Why would a seasoned Event horse not be suitable as a Jumper?

                    Agreeing with bornfreenowexpensive & gottagrey : It is about the individual horse.
                    *friend of bar.ka*RIP all my lovely boys, gone too soon:
                    Steppin' Out 1988-2004
                    Hey Vern! 1982-2009, Cash's Bay Threat 1994-2009
                    Sam(Jaybee Altair) 1994-2015

                    Comment


                    • #11
                      Except at Championships and some FEI events, Show Jumping is the SECOND phase of Horse Trials.
                      Janet

                      chief feeder and mucker for Music, Belle and Tiara. Someone else is now feeding and mucking for Chief and Brain (both foxhunting now). Spy is gone. April 15, 1982 to Jan 10, 2019.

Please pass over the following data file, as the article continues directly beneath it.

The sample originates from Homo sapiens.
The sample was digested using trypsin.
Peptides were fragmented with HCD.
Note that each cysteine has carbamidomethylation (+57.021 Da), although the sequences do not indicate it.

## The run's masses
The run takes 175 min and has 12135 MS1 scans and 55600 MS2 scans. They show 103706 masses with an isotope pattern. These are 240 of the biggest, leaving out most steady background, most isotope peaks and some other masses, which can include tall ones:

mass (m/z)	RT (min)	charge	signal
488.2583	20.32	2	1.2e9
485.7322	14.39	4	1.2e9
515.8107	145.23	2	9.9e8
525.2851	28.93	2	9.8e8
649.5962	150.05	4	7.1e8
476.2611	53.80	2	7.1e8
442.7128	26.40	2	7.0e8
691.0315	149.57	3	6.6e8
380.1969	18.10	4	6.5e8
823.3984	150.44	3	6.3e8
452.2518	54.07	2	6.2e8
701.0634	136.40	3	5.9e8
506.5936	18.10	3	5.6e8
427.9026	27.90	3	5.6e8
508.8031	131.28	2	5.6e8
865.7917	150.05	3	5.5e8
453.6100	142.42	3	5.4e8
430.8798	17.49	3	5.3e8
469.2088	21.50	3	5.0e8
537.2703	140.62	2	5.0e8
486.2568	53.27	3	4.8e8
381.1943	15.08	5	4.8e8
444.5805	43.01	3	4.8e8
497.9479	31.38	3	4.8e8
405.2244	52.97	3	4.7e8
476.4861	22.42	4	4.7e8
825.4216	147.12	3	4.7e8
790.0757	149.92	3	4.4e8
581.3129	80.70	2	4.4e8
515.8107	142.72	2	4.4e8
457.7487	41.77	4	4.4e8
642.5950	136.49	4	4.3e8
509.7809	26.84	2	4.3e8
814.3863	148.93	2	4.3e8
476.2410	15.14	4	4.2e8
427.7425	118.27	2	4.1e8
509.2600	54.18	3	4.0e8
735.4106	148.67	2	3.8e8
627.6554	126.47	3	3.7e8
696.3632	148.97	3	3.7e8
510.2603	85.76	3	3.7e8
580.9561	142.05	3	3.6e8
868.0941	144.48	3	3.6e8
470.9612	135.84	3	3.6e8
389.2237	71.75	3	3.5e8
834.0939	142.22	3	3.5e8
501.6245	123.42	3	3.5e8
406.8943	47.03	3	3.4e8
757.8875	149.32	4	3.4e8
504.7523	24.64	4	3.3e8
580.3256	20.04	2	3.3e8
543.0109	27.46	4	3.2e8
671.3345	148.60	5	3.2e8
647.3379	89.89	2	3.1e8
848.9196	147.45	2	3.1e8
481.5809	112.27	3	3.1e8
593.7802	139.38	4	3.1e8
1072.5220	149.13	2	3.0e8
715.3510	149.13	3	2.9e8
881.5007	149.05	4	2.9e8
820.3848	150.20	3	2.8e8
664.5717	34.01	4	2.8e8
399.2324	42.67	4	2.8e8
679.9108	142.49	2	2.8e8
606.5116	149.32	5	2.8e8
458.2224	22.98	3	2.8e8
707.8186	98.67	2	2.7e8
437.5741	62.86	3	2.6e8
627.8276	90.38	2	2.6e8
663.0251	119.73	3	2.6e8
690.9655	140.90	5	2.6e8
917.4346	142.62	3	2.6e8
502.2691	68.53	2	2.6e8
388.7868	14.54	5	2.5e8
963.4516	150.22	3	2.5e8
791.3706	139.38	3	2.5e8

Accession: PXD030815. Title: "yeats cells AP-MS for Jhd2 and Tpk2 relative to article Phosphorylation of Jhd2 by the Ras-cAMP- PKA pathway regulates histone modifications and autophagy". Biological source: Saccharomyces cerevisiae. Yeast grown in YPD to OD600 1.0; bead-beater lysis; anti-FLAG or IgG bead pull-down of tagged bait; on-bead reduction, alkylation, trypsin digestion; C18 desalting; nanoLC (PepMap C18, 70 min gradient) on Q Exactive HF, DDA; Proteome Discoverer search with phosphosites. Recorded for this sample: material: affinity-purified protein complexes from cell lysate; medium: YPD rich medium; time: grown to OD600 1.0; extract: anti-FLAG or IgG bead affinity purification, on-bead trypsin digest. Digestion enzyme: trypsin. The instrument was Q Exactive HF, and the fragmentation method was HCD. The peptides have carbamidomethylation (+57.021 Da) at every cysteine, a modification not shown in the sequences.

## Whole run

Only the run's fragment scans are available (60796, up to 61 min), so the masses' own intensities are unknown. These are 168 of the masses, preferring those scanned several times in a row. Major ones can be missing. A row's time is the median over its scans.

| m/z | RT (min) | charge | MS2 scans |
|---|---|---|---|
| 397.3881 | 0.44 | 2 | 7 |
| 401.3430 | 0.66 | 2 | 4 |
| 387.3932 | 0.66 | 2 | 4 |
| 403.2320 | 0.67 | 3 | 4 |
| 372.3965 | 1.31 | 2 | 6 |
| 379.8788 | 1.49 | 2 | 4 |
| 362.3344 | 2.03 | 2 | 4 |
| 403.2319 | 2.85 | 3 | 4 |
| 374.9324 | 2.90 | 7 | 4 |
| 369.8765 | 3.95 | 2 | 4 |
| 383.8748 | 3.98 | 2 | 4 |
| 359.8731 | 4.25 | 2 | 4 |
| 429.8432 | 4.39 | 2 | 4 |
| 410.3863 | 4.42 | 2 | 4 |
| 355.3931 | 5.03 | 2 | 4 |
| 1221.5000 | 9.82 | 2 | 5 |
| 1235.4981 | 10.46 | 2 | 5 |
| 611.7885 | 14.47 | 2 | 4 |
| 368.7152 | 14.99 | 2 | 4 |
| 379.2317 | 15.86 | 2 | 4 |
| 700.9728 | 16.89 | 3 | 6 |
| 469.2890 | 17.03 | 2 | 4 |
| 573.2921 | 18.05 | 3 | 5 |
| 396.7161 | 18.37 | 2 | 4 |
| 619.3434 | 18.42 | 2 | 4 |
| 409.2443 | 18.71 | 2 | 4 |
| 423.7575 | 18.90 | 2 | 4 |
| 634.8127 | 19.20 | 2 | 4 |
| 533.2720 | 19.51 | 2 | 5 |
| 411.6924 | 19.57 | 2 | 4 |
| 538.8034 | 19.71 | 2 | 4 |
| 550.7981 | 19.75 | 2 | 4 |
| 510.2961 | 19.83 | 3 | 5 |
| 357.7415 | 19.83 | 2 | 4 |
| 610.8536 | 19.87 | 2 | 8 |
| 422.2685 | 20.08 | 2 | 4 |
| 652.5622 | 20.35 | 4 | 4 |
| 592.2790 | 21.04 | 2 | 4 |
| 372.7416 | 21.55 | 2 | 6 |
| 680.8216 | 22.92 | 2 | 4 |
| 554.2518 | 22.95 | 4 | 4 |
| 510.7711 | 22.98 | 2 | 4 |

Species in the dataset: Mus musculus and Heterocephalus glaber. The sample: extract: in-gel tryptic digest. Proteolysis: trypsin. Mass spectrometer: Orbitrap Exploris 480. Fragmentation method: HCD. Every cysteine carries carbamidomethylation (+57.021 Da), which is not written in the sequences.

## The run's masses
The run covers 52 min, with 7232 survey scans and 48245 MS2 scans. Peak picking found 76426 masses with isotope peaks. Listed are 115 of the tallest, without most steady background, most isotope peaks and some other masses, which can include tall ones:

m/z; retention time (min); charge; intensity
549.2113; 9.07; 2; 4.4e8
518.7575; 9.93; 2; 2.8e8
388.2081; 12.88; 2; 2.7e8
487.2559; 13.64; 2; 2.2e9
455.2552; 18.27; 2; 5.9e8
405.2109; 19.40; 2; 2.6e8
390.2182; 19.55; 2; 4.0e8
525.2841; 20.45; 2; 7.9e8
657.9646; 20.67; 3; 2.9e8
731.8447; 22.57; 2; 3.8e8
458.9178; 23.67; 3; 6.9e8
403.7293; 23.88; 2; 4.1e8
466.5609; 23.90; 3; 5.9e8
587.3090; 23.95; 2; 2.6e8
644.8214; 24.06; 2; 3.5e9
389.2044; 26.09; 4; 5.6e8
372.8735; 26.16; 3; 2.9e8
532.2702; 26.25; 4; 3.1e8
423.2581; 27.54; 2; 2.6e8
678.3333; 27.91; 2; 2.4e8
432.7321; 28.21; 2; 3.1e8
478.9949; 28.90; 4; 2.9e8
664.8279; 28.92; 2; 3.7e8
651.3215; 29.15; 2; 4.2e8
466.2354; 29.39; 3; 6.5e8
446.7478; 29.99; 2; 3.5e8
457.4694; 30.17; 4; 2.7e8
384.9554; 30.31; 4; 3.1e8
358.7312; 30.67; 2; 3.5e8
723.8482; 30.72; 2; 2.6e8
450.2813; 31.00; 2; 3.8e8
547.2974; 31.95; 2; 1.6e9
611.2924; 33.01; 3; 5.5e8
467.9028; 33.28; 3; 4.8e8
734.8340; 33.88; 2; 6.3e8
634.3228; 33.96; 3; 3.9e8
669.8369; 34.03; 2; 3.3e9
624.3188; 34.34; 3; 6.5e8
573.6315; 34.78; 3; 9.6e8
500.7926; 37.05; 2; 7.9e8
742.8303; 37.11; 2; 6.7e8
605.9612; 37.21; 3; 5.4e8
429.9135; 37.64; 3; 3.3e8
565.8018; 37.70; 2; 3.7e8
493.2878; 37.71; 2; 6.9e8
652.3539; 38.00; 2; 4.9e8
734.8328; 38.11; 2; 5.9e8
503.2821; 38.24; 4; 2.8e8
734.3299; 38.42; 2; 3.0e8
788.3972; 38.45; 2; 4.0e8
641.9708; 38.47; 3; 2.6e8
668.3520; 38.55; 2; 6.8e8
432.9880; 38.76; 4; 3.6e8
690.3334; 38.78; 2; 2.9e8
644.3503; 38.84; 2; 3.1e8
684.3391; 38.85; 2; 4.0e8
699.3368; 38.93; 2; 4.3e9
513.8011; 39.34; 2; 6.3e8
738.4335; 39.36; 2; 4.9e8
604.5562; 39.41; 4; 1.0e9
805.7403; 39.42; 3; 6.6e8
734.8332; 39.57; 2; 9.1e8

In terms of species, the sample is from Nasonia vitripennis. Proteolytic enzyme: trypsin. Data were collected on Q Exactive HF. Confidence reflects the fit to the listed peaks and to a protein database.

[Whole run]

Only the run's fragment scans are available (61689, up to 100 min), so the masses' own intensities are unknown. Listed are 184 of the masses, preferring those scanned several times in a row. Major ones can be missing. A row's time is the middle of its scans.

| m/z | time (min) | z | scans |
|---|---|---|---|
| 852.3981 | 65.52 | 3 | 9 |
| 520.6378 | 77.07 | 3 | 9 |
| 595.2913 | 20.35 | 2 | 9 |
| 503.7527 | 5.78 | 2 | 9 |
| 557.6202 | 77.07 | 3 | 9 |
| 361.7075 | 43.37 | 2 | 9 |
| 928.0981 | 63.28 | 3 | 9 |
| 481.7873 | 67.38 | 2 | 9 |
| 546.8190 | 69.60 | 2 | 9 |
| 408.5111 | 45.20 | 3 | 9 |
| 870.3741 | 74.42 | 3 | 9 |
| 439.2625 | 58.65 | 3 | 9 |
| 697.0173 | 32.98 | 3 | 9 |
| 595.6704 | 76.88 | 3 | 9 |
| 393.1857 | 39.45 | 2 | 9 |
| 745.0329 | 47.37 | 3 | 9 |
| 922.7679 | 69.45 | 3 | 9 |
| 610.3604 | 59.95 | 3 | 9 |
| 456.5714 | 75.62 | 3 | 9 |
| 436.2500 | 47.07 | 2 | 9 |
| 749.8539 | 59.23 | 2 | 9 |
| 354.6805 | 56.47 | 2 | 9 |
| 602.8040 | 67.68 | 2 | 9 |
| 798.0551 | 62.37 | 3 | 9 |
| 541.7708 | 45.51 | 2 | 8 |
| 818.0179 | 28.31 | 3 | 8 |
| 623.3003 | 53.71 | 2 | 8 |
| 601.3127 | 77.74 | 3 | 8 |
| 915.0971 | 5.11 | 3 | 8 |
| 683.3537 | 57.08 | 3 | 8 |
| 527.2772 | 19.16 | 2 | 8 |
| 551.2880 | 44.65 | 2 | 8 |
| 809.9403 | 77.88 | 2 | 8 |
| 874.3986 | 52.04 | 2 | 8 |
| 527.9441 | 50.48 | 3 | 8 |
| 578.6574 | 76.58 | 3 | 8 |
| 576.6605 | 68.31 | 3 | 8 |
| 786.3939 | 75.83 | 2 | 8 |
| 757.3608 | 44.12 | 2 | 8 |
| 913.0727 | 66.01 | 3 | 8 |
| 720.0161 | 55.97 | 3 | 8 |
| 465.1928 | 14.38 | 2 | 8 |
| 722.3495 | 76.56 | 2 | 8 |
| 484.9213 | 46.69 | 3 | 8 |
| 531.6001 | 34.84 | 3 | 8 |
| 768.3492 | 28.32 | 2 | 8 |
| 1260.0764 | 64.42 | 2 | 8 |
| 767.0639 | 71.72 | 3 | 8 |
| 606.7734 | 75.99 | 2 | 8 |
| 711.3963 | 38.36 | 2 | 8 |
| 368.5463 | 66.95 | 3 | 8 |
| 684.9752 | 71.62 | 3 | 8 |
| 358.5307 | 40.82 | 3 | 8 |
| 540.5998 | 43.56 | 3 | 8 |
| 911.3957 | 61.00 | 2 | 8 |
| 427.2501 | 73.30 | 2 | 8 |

Comment


                      • #12
                        Originally posted by Janet View Post
                        Except at Championships and some FEI events, Show Jumping is the SECOND phase of Horse Trials.
                        Not to derail this thread, but that must vary by Area as almost all Horse Trials around here have SJ on day three.

                        Comment


                        • #13
                          Originally posted by SimpleSimon View Post

                          Not to derail this thread, but that must vary by Area as almost all Horse Trials around here have SJ on day three.
                          For 1 day horse trials (meaning division is over 1 day) SJ is usually 2nd phase, horses pretty much go straight from SJ to XC.

                          Comment


                          • #14